Home Safety Checklist
RSS Feed Print
My diagnosis has been eliminated.
Iris L.
Posted: Wednesday, January 20, 2016 7:53 PM
Joined: 12/15/2011
Posts: 18342


 

My diagnosis, cognitive impairment not otherwise specified, has been eliminated in the latest DSM-5.


The definition of "nos" used to refer to cognitive impairment due to the direct physiological effect of a general medical condition.


I now have a neurocognitive disorder.  


To me, this is less descriptive.  The old definition meant that my cognitive impairments came from a disease or diseases, other than Alzheimer's Disease.  Now, there is no indication of where the cognitive impairments come from.  


The new definition seems more vague.


Iris L.

 

The_Sun_Still_Rises
Posted: Wednesday, January 20, 2016 9:06 PM
Joined: 7/24/2015
Posts: 3020


The new titles have to do with trying to end the stigma of dementia...by no longer calling it that.  There is mild neurocognitive disorder which MCI falls under...and major neurocognitive disorder which is the new fancy name for dementia. 

I have actually been thinking lately to stop using the word dementia and start just calling it neurocognitive disorder...as why keep branding out-dated stigma name on self?!

They can also specify what from.

Hope it isn't too hard on you switching names.  I find it a bit of a pain having to educate literally everyone tell dx to.  But such is life right?


lhoagjr
Posted: Wednesday, January 20, 2016 9:49 PM
Joined: 1/24/2015
Posts: 6


Hi,  I am MCI and have been called an early, early which means that I funtion normally.

I am going into a drug study soon and will get a pet SCAN free with the die,  I take Melatonin which is a sleep aid and cheep which might slow the progression of  Alz.

Lehman

alz.


Iris L.
Posted: Wednesday, January 20, 2016 10:07 PM
Joined: 12/15/2011
Posts: 18342


Hi, Lehman.  MCI has also been eliminated as a diagnosis.  Best wishes on your clinical trial.

Iris L.


TayB4
Posted: Thursday, January 21, 2016 8:29 AM
Joined: 8/8/2014
Posts: 886


Is MCI now diagnosed as mild neurocognitive disorder?
BillBRNC
Posted: Thursday, January 21, 2016 8:49 AM
Joined: 12/2/2015
Posts: 1018


This looks to me to be a total bunch of junk. I just read up on it. First off, they call this a mental problem, not a disease. They even want to do away with Alzheimer's and dementia. It is just a bunch of people with nothing better to do than dream up new ways to look and sound like they might be intelligent. Why do I have this sinking feeling that we are only going to end up worse off with having psychiatrists who likely don't know enough to come in out of the rain run the show when it comes to Alzheimer's or cognitive impairment. It is a whole lot easier to write us off if we have mental illness than if we have a disease they can actually do something to prevent or treat.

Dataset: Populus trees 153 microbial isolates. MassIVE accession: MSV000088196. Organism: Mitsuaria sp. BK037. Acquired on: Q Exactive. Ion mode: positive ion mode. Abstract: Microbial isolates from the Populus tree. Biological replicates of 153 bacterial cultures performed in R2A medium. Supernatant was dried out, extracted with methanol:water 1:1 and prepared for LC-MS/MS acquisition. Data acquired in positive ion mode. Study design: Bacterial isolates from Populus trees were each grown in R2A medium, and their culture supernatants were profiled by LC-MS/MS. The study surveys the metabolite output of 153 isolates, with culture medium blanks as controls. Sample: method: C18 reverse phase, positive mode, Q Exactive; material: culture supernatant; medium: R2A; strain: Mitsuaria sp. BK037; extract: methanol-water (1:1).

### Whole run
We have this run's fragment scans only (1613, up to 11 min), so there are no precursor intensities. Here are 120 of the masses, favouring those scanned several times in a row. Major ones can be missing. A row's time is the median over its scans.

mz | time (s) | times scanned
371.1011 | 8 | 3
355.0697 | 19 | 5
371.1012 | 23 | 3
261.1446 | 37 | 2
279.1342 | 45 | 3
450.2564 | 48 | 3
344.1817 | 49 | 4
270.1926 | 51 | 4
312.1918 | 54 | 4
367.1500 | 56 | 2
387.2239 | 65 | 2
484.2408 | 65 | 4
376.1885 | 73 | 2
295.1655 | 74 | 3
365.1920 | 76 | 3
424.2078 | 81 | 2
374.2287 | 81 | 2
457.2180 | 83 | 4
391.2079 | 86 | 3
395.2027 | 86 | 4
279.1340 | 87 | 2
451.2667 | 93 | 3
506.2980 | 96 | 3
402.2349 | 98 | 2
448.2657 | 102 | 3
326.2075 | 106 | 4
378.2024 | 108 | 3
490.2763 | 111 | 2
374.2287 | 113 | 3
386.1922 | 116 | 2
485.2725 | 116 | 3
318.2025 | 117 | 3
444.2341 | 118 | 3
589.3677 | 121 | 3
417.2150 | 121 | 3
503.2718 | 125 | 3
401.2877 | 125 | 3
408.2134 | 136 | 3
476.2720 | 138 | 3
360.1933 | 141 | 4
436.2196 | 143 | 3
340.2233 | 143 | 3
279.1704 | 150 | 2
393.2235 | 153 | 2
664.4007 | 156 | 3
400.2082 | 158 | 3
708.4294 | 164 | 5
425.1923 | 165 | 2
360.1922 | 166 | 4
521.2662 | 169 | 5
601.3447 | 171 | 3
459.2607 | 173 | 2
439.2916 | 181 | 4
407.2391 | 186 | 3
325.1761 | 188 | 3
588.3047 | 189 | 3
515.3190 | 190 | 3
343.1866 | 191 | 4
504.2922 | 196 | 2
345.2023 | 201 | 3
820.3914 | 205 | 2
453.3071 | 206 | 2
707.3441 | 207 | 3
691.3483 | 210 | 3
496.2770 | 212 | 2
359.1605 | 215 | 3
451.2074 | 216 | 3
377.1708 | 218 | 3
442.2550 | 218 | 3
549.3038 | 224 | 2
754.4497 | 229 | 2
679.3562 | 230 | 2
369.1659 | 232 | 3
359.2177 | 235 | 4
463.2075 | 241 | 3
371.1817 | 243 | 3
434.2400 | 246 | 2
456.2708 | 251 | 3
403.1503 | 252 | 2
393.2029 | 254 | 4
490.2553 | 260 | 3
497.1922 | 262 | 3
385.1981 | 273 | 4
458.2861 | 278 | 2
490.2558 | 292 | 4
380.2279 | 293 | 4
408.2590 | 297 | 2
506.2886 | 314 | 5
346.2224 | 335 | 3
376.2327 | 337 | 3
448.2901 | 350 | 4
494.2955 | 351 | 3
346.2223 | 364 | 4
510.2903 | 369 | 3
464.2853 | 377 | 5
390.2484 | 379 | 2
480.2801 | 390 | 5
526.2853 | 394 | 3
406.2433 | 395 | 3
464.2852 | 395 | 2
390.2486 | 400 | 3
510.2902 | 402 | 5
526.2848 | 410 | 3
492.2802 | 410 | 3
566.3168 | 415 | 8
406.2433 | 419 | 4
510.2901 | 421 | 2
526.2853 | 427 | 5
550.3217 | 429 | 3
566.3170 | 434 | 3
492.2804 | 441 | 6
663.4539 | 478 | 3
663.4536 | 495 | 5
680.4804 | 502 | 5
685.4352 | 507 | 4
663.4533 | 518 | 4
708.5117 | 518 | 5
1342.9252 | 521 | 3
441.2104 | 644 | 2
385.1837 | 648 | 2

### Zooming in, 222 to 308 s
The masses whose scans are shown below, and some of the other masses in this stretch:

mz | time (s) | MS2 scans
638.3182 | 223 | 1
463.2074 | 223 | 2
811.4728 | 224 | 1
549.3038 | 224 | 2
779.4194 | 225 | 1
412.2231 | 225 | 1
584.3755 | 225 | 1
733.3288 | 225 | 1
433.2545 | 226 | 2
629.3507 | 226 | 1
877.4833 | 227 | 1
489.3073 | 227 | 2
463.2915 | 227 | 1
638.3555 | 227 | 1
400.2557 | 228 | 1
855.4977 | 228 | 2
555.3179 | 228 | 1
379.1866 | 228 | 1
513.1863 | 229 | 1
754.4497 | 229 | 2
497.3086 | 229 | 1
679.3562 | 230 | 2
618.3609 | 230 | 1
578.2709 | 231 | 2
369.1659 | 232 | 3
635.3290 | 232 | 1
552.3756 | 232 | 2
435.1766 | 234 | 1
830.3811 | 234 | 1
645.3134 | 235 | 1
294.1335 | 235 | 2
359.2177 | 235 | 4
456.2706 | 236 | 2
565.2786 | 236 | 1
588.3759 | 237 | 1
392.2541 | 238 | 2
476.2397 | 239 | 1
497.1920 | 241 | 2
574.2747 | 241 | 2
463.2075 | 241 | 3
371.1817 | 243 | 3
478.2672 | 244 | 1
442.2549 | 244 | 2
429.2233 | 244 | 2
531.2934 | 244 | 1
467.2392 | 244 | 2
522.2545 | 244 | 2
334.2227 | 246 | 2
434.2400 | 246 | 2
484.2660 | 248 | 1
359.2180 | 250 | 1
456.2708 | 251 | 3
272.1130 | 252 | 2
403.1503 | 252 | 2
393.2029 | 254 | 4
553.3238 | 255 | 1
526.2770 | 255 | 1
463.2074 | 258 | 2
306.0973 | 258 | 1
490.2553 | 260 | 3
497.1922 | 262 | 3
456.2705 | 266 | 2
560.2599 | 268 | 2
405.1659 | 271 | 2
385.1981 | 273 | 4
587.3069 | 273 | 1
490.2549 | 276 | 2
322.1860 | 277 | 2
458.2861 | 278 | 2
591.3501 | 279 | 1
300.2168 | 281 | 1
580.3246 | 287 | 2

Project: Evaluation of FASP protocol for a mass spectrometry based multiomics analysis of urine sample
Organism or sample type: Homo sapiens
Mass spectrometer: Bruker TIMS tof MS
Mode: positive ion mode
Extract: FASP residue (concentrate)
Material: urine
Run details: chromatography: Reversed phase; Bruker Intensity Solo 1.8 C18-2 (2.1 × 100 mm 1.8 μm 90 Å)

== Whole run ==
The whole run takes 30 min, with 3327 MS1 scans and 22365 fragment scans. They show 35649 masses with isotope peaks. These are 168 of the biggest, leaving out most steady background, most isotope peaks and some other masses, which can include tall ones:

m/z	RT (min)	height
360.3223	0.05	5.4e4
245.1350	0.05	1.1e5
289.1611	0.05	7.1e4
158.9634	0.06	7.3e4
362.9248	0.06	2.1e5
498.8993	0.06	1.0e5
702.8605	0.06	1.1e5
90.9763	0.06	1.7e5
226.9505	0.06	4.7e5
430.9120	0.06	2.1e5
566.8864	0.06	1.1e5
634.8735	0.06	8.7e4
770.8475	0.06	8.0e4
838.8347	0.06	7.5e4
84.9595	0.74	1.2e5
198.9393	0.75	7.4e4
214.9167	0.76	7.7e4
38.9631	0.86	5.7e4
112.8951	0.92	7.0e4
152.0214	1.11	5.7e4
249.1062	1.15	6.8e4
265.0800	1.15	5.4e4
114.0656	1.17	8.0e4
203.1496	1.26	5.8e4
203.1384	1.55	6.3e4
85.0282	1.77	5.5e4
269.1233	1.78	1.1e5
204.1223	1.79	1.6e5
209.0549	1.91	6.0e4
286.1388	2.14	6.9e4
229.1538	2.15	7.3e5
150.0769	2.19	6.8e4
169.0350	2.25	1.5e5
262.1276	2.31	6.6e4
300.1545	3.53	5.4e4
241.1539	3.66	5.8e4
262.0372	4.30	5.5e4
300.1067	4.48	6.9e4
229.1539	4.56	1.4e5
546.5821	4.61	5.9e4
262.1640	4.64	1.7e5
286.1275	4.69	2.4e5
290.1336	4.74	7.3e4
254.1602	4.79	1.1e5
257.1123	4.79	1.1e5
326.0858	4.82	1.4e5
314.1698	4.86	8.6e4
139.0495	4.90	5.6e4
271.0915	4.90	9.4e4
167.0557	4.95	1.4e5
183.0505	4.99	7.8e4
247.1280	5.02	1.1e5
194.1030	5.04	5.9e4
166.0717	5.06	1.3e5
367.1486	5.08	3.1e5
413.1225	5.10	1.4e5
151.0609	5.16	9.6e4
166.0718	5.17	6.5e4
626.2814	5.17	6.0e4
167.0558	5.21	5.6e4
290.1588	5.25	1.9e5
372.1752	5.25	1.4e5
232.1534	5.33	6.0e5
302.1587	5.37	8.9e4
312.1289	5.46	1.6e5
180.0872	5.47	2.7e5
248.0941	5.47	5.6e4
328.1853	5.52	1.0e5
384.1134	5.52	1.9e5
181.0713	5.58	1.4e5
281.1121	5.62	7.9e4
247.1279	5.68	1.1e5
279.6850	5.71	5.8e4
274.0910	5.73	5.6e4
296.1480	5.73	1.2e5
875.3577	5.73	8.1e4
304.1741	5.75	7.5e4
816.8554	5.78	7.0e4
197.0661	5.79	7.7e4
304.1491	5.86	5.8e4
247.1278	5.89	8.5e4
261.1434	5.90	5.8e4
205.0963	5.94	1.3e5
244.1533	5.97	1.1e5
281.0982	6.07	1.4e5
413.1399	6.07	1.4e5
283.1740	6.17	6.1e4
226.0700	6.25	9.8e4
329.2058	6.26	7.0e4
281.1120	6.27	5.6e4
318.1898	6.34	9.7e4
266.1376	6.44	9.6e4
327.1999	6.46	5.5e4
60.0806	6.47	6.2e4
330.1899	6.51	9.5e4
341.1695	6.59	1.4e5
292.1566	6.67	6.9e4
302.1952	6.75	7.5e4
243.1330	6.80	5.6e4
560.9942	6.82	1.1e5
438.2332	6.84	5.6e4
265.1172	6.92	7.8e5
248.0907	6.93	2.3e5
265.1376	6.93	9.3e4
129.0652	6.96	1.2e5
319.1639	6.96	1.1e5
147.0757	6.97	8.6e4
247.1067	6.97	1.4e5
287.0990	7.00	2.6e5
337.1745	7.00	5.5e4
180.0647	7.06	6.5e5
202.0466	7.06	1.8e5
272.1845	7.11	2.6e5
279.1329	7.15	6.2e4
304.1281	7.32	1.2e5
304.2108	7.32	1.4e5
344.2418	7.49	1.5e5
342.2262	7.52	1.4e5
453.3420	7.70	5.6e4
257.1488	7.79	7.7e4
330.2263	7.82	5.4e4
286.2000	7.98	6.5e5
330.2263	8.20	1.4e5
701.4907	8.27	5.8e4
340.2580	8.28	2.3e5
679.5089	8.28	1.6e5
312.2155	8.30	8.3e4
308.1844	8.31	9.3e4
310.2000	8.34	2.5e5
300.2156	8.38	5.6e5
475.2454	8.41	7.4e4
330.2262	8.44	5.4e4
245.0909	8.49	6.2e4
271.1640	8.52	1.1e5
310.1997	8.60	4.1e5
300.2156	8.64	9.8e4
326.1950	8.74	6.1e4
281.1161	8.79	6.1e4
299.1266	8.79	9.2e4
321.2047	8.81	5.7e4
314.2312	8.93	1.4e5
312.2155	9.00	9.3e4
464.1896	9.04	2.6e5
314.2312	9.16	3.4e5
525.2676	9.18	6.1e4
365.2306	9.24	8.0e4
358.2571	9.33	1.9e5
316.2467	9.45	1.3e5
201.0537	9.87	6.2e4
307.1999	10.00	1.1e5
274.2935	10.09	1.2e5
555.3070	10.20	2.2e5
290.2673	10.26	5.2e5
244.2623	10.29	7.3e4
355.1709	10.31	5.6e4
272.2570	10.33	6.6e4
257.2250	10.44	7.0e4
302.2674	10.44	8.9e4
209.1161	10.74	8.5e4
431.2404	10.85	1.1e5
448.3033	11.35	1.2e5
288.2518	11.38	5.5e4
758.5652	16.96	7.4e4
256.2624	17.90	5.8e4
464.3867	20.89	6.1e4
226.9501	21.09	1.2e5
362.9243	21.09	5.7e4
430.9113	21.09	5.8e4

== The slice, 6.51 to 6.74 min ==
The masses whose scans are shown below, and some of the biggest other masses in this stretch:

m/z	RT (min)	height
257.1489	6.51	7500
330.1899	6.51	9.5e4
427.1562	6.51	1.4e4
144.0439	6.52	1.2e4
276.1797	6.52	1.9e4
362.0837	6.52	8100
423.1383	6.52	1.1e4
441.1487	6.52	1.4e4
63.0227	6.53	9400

BillBRNC
Posted: Thursday, January 21, 2016 9:06 AM
Joined: 12/2/2015
Posts: 1018


Gosh, I read more. Of interest is the fact that I think it is easier to be diagnosed with Alz under these new standards, but it is a close call. They absolutely call Alz a mental illness. Looks to me like the shrinks are trying to take over the field of dementias and related conditions. It seems to be power play by those with no power, but who are in need of funding. Just my two cents, from someone they say has mental illness.
Iris L.
Posted: Thursday, January 21, 2016 10:25 AM
Joined: 12/15/2011
Posts: 18342


The signs and symptoms of MCI are now classified under minor neurocognitive disorder.

Here is an explanation from a geriatric journal.

In DSM-5, a minor neurocognitive disorder is defined by the following:

• There is evidence of modest cognitive decline from a previous level of performance in one or more of the domains outlined above based on the concerns of the individual, a knowledgeable informant, or the clinician; and a decline in neurocognitive performance, typically involving test performance in the range of one and two standard deviations below appropriate norms (ie, between the third and 16th percentiles) on formal testing or equivalent clinical evaluation.

• The cognitive deficits are insufficient to interfere with independence (eg, instrumental activities of daily living, like more complex tasks such as paying bills or managing medications, are preserved), but greater effort, compensatory strategies, or accommodation may be required to maintain independence.

• The cognitive deficits do not occur exclusively in the context of a delirium.

• The cognitive deficits are not primarily attributable to another mental disorder (eg, major depressive disorder, schizophrenia).

Dementia and DSM-5
Changes, Cost, and Confusion

http://www.todaysgeriatricmedicine.com/archive/110612p12.shtml

I do not see much change between MCI and minor neurocognitive disorder.  But cognitive impairment nos has been completely eliminated.

Iris L.


Iris L.
Posted: Thursday, January 21, 2016 10:52 PM
Joined: 12/15/2011
Posts: 18342


These are the standards for major neurocognitive disorder:

 

 

In DSM-5, a major neurocognitive disorder is defined by the following: